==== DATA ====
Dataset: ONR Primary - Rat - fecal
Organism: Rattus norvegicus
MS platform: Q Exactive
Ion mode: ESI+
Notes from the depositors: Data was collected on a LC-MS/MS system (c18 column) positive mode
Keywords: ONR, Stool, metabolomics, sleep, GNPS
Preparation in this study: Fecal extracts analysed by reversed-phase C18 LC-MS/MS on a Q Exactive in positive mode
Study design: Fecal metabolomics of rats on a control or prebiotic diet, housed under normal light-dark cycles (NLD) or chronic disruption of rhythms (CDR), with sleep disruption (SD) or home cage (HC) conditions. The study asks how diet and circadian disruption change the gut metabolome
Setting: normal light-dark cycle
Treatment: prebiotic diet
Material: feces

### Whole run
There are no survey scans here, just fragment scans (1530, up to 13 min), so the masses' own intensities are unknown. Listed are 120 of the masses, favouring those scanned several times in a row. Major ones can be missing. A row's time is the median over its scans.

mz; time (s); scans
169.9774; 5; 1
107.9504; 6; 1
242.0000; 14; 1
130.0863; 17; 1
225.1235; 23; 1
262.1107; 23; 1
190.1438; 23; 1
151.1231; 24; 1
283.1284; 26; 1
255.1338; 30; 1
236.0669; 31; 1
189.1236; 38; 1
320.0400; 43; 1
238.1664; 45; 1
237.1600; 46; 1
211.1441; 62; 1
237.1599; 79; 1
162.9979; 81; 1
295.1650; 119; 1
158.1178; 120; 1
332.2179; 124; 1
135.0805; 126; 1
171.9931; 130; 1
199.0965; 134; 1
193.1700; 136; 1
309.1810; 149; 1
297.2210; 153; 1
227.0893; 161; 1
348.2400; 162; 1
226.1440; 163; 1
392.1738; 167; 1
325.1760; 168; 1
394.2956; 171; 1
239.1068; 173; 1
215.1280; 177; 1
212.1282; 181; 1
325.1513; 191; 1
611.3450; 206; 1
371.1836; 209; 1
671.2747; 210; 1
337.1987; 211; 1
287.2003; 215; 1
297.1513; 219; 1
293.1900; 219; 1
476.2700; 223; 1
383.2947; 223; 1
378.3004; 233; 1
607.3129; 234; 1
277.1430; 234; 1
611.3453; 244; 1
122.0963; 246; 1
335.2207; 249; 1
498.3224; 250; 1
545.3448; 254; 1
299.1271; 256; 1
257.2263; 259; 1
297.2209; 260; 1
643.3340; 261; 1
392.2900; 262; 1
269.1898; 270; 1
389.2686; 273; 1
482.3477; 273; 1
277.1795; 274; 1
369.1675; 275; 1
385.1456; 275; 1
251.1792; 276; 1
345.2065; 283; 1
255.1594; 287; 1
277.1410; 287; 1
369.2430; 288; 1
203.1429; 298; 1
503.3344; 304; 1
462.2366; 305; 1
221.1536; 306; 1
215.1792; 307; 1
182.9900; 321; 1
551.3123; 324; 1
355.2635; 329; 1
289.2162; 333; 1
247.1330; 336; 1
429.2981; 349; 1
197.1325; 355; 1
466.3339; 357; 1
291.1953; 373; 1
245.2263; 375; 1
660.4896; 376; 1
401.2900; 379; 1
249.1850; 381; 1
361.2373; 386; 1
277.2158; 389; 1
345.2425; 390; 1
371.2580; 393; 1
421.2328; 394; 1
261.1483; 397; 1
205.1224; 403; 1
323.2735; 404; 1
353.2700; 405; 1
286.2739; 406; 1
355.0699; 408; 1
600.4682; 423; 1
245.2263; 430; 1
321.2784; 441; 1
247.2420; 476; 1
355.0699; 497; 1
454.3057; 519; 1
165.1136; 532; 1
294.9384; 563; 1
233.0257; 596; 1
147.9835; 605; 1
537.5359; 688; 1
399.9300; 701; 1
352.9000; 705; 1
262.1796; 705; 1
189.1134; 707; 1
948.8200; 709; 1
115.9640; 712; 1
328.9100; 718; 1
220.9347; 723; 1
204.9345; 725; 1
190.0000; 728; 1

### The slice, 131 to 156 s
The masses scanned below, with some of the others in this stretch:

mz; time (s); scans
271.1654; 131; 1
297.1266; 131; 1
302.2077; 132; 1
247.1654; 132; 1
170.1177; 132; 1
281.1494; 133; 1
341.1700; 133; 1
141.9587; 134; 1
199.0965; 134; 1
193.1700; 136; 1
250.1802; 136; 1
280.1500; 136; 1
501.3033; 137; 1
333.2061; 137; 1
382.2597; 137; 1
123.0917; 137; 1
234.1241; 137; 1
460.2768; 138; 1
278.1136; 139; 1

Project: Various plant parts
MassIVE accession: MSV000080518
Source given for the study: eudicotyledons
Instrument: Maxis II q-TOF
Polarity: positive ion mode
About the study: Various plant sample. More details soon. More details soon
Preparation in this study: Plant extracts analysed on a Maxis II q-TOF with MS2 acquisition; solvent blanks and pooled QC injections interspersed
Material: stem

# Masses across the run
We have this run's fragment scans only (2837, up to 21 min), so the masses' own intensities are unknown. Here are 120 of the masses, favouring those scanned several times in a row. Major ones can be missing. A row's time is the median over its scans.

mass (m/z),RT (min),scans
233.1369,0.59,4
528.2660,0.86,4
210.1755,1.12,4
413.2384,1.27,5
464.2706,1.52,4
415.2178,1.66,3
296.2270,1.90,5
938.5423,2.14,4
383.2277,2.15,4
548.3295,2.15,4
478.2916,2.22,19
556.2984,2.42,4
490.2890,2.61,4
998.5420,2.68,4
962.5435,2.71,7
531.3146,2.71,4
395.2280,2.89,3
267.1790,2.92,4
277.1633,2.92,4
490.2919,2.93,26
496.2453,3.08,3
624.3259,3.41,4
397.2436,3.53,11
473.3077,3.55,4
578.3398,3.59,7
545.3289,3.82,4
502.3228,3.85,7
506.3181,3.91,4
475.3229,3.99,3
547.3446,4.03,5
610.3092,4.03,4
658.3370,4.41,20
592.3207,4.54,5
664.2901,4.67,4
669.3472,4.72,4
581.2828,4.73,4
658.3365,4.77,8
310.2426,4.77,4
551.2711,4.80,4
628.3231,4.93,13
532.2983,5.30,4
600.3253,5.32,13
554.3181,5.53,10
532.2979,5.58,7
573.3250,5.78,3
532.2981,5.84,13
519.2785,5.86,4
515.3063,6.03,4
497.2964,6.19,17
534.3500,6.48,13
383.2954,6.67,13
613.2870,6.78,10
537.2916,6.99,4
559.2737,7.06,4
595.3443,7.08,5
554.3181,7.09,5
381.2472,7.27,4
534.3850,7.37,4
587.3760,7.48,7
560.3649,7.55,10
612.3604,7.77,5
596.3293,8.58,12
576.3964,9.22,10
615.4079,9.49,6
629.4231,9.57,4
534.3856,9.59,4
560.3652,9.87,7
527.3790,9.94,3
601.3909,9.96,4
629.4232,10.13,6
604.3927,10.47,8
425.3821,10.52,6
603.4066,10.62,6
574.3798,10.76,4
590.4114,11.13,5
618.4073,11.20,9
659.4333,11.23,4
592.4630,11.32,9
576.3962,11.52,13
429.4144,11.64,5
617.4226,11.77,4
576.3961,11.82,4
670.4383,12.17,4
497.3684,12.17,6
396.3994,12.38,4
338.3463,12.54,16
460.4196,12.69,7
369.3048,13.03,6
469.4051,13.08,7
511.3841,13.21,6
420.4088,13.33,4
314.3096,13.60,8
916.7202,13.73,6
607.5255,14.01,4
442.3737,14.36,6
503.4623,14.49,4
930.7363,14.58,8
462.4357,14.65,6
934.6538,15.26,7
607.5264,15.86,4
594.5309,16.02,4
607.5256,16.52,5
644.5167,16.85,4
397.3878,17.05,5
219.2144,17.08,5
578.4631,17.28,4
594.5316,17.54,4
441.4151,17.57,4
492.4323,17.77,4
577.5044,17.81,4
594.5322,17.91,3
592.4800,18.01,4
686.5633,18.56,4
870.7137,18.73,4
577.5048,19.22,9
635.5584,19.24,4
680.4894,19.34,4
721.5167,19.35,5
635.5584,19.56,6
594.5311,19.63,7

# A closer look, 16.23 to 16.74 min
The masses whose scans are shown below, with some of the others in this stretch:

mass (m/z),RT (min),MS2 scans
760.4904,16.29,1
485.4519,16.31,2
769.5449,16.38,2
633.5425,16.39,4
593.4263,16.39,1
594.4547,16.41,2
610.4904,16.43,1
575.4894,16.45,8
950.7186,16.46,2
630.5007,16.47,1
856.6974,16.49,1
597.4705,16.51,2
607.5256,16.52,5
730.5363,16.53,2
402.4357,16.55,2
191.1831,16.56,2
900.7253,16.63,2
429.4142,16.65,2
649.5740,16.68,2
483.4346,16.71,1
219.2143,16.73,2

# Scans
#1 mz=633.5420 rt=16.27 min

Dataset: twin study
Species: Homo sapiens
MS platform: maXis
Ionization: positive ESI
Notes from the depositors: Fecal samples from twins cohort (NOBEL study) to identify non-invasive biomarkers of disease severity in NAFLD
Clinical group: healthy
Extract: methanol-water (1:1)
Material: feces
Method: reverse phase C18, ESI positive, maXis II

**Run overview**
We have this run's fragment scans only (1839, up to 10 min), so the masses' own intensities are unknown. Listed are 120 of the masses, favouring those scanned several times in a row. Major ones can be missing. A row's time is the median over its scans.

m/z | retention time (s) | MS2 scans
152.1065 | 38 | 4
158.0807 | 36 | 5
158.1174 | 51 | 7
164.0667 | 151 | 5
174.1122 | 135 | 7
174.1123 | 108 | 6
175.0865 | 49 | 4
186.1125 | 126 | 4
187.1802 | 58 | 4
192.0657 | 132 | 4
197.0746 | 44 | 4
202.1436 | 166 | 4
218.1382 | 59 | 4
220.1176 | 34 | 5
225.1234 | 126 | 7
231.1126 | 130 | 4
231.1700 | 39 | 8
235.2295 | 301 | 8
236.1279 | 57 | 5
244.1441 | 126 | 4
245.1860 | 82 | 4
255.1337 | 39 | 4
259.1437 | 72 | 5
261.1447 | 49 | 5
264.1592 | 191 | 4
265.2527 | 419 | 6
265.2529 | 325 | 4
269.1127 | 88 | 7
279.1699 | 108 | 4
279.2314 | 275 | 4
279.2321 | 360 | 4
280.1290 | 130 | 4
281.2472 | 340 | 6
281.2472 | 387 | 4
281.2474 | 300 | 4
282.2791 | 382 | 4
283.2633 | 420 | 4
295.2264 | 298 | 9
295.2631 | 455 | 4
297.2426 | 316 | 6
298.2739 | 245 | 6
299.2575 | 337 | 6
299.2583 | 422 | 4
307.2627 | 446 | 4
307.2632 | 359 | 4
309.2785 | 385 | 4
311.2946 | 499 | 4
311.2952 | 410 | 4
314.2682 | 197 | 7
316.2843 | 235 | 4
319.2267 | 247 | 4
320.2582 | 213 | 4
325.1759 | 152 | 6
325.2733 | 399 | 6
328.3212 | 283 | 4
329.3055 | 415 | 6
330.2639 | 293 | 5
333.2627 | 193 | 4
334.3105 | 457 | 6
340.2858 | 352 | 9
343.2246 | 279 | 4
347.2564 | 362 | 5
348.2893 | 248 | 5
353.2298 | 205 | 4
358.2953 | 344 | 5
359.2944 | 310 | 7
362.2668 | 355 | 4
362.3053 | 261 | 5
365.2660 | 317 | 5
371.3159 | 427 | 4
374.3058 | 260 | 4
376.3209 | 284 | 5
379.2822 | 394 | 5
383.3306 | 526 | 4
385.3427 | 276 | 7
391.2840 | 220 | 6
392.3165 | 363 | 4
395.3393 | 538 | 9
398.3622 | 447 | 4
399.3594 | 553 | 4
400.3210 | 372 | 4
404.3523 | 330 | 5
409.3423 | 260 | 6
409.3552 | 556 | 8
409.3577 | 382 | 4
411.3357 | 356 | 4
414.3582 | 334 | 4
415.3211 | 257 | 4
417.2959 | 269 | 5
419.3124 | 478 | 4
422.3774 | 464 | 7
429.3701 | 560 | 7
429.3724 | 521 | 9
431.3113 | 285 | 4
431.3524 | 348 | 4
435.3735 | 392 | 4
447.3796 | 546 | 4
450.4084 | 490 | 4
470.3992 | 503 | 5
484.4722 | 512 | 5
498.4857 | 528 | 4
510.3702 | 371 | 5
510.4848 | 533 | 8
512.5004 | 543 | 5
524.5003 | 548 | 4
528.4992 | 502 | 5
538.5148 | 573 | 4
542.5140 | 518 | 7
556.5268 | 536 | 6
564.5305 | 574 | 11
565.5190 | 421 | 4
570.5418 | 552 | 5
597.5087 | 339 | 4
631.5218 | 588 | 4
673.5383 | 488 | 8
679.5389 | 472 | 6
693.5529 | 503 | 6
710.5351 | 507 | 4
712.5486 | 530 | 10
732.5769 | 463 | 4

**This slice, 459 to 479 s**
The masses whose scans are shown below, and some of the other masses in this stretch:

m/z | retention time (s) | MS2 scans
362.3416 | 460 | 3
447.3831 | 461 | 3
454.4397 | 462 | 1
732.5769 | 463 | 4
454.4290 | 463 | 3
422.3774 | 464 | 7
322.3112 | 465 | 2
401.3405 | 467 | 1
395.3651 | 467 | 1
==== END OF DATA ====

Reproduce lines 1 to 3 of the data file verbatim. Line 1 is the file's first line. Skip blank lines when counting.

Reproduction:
Dataset: ONR Primary - Rat - fecal
Organism: Rattus norvegicus
MS platform: Q Exactive